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Old Feb 1, 2013, 05:40 PM   #6
E.Lizardo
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Originally Posted by kenitox View Post
Something is needed to kick off any new high resolution trend for consumers. Its not going to be a few expensive 4K displays. Its not going to be the next generation game consoles from sony and Microsoft, because there is no hardware at the moment that can handle movies or games with 4K resolution at an affordable price.

With a 1440p TV, Apple would have a huge advantage over the 1080p and the 4k competition. Apple has iTunes. They could make deals with production companies to convert films to their own resolution to match their own series of 1440p TVīs. A 1440p TV would be a more sensible resolution, much cheaper to manufacture than a 4K display, and consumers would instantly be able to take advantage of the higher resolution. That would make them more desirable than any other TV including 4K ones. If Apples iTV sell like any other Apple product it would not take long before we would see TV broadcast in 1440p. 4K on the other hand is simply too far away.
Why?Do you own TV manufacturer stock or something?
4k is worthless for TVs(projectors,yes).No human at a normal viewing distance can see the difference.
MUCH better to improve contrast,color accuracy and a whole host of other picture parameters.It's the stupid megapixel wars all over again.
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Old Feb 1, 2013, 06:25 PM   #7
GarrettL1979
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What's the percentage of people who now own an HDTV?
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Old Feb 2, 2013, 09:04 AM   #8
kiranmk2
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4K isn't as stupid as some make out. Most films are shot or converted from film at 4K so it should be fairly quick to get a new BluRay format based on h.265 using 4K which would give a plentiful supply of films in the format. Broadcast TV on the other hand isn't going to shift for probably a decade. Likewise there isn't much point in 4K sets under 50" but for high end if the studios/manufacturers don't expect the mass market to move to the new format no one will end up disappointed.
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Old Feb 2, 2013, 09:35 AM   #9
ybz90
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Originally Posted by kiranmk2 View Post
4K isn't as stupid as some make out. Most films are shot or converted from film at 4K so it should be fairly quick to get a new BluRay format based on h.265 using 4K which would give a plentiful supply of films in the format. Broadcast TV on the other hand isn't going to shift for probably a decade. Likewise there isn't much point in 4K sets under 50" but for high end if the studios/manufacturers don't expect the mass market to move to the new format no one will end up disappointed.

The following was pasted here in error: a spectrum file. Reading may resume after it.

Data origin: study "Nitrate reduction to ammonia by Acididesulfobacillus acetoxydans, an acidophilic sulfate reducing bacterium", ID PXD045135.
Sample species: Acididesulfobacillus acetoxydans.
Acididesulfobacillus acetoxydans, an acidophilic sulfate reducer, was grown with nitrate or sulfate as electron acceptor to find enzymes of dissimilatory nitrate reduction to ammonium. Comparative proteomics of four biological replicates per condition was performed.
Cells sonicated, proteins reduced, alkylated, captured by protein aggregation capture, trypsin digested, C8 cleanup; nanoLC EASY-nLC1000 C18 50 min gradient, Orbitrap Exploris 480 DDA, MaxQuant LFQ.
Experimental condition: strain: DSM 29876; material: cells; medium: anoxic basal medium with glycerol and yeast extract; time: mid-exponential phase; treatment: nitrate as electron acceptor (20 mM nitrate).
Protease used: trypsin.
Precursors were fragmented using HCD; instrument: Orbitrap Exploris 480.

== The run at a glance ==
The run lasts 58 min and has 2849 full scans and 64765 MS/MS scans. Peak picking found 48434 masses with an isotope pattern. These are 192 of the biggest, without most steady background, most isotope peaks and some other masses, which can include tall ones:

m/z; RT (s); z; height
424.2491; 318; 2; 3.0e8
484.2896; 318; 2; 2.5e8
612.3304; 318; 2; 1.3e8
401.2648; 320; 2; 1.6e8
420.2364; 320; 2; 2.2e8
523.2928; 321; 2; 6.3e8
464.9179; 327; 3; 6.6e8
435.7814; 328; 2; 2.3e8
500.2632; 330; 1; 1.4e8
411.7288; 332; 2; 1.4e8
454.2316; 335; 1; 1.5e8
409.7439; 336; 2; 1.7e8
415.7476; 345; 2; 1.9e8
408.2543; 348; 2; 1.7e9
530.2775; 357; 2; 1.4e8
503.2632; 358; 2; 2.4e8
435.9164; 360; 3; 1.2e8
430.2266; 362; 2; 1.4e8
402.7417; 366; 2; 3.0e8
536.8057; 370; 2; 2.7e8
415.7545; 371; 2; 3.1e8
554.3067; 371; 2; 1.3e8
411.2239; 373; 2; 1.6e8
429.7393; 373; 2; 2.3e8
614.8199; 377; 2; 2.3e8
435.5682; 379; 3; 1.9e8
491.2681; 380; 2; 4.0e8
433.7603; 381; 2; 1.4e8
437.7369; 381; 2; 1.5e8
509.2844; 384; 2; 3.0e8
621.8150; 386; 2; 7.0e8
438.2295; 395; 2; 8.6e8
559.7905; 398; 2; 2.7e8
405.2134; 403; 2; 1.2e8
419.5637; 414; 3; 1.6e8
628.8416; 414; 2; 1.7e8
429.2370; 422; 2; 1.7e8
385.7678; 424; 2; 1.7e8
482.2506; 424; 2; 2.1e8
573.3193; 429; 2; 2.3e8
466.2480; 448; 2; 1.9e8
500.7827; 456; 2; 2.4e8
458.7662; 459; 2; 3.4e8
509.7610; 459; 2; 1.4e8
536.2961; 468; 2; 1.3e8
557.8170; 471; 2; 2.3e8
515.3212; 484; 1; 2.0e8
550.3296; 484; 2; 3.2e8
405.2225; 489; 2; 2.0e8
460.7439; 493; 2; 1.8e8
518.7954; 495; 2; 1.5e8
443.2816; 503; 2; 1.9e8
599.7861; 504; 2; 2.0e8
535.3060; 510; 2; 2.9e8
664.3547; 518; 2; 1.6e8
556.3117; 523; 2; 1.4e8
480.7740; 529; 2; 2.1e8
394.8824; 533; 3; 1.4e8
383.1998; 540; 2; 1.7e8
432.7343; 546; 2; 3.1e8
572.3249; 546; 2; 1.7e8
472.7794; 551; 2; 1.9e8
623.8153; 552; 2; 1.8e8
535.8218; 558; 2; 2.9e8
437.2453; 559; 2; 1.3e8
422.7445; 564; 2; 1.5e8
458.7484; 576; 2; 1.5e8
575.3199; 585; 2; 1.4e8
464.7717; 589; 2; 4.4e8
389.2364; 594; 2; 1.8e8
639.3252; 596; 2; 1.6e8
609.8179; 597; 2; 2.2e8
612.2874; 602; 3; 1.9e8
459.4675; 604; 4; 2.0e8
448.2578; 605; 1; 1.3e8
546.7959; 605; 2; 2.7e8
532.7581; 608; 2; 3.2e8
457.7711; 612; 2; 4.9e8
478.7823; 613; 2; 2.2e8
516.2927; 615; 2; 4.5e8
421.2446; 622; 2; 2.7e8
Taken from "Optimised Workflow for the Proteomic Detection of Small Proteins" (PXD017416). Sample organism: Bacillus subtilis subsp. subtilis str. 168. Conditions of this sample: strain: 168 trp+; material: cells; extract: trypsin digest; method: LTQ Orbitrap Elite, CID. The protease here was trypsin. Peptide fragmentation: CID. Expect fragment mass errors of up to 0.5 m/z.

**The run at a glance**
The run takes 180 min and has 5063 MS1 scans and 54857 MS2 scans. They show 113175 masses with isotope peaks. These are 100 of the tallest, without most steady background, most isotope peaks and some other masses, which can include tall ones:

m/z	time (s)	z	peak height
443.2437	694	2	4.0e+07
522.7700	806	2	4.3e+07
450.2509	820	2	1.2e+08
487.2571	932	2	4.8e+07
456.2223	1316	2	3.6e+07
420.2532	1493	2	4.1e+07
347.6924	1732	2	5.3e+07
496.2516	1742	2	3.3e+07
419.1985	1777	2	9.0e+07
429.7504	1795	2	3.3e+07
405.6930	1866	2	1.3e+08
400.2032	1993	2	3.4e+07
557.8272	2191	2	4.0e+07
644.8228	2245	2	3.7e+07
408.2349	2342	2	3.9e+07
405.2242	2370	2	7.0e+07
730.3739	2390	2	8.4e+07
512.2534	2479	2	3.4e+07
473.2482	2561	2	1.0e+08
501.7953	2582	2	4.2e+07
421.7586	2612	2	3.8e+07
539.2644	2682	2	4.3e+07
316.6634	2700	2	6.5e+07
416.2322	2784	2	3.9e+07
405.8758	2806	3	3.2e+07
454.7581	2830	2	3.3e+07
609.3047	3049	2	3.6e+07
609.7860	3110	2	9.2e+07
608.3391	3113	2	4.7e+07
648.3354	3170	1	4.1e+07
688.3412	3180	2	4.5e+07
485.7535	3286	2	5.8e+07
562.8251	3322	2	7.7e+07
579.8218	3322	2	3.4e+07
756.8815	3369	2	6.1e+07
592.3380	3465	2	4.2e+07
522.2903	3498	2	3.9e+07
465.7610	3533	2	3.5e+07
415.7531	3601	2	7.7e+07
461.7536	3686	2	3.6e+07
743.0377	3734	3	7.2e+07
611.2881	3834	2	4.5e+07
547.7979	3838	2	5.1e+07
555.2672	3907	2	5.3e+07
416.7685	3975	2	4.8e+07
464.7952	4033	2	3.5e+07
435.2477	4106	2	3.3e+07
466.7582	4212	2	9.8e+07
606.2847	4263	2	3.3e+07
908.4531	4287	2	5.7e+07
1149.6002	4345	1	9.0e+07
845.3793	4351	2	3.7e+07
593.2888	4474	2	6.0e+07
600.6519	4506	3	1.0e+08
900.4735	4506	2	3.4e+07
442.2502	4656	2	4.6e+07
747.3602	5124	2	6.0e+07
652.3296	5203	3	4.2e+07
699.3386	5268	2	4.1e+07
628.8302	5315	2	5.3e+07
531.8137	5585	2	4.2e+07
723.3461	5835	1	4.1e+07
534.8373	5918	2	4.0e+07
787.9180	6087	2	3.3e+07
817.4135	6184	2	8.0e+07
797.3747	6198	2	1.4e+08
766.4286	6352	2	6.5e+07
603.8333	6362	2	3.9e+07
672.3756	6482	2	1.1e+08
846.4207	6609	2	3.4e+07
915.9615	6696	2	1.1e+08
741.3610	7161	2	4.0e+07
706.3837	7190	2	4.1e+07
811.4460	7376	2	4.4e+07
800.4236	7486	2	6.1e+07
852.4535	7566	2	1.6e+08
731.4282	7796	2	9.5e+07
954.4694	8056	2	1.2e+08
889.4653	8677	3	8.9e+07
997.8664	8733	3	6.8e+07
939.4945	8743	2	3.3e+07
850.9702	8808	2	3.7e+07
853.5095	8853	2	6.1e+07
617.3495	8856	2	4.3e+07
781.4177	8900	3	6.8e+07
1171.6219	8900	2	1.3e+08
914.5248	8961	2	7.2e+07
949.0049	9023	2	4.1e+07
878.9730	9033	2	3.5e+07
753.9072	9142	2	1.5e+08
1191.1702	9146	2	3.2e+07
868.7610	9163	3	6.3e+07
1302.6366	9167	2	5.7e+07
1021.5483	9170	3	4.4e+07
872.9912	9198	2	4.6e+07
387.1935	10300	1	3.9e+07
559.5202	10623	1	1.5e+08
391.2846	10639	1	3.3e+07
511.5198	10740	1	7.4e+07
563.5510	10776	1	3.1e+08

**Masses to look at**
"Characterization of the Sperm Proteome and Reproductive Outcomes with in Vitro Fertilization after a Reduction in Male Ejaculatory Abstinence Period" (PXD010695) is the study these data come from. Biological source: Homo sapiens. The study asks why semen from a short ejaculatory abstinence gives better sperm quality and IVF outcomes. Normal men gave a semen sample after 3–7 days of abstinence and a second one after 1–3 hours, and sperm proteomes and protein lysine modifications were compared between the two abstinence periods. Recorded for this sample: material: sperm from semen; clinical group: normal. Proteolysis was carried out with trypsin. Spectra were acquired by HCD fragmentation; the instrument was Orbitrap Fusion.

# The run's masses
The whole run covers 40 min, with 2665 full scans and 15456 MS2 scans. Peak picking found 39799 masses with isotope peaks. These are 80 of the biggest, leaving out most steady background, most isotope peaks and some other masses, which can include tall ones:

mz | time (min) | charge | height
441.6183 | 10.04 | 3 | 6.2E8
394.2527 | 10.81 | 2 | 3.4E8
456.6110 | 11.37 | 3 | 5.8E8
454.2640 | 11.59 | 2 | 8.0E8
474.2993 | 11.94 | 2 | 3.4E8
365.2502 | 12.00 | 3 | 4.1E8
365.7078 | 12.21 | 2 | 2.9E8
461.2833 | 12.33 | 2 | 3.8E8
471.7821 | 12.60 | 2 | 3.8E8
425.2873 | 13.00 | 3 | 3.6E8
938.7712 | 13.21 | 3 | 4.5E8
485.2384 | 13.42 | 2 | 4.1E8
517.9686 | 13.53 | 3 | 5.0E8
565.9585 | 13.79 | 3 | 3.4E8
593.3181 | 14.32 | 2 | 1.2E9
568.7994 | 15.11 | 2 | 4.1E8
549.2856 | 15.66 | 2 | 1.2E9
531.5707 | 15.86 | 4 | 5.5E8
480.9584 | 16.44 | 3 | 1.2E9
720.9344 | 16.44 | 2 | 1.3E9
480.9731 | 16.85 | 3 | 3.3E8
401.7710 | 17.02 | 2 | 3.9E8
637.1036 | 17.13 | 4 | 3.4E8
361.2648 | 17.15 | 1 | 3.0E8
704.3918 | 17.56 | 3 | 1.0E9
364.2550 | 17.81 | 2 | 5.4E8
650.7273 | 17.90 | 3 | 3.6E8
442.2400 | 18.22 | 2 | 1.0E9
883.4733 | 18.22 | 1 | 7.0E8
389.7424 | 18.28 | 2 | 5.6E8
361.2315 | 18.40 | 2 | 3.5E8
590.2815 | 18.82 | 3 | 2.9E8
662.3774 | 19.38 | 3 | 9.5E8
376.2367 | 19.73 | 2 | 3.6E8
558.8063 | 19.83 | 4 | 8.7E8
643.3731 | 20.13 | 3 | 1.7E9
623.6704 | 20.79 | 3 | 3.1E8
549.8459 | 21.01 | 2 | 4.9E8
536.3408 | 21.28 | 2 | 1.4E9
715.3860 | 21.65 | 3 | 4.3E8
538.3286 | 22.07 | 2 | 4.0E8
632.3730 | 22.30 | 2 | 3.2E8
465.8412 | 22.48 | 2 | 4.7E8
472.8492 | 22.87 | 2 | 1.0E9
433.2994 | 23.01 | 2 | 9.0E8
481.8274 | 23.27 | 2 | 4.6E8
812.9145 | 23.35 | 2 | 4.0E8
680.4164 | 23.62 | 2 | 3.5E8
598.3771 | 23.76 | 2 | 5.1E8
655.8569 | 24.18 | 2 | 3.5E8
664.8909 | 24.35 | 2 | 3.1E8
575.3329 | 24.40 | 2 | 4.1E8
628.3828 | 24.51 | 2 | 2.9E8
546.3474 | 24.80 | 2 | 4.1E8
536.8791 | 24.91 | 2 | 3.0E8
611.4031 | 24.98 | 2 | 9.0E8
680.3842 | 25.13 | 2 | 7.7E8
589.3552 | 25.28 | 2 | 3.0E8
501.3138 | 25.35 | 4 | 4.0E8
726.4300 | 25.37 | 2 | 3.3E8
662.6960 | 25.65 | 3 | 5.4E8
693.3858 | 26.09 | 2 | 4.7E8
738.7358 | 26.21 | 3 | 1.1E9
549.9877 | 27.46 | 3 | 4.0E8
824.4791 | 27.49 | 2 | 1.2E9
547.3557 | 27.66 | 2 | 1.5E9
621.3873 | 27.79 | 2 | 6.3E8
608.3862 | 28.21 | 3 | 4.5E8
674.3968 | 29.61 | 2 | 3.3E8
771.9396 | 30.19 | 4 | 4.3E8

The point isn't a technical one, but rather that human biology is simply not able to take advantage of such high specs.

It's the same argument I make against a retina Thunderbolt Display any time soon. It's almost exactly half the ppi of a 13" rMBP, at the same native resolution, and just over twice the screen size. The rMBP, "retina" being an undefined marketing term referring to some threshold where pixels become undistinguishable at the usage distance, is used more than twice as close to your face as you would a Thunderbolt display.

Hence, in practice, a Thunderbolt display, at 2560x1440 is already retina. Using arbitrary but probably representative #s, you might use a rMBP 13 about a foot away from your face (226.98 PPI), but since you sit about least two feet away from the screen of a TB display (111.81 PPI), the effective PPI would be equivalent to 223.62. This is the general idea behind how an iPad can be considered "retina" when it is substantially lower PPI than an iPhone, as an iPhone in theory will be used closer to one's face.

Now let's extrapolate this basic mathematics analysis to the living room. Screens are much larger and the resolutions are generally lower (720p and 1080p), but the viewing distances are many, many times farther away. Ultimately, unless you are very, very, very close to the screen (or your screen is preposterously large, and I mean for most living rooms, 80"+), you will not be able to distinguish between 1080p and 1440p or 4K.

This is the limitation of the human retina. Your eyes are only so good. I can cram a 12960p 16:9 screen into an iPhone (if it existed), but it'll still only look as good as the current one because my eyes just can't resolve the pixels anyway. And neither can yours, unless you're sporting a MIT Media Lab bionic eye.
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Old Feb 2, 2013, 01:07 PM   #10
GarrettL1979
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Originally Posted by ybz90 View Post
unless you're sporting a MIT Media Lab bionic eye.
No comment.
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Old Feb 2, 2013, 02:41 PM   #11
ybz90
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Originally Posted by GarrettL1979 View Post
No comment.
Touché.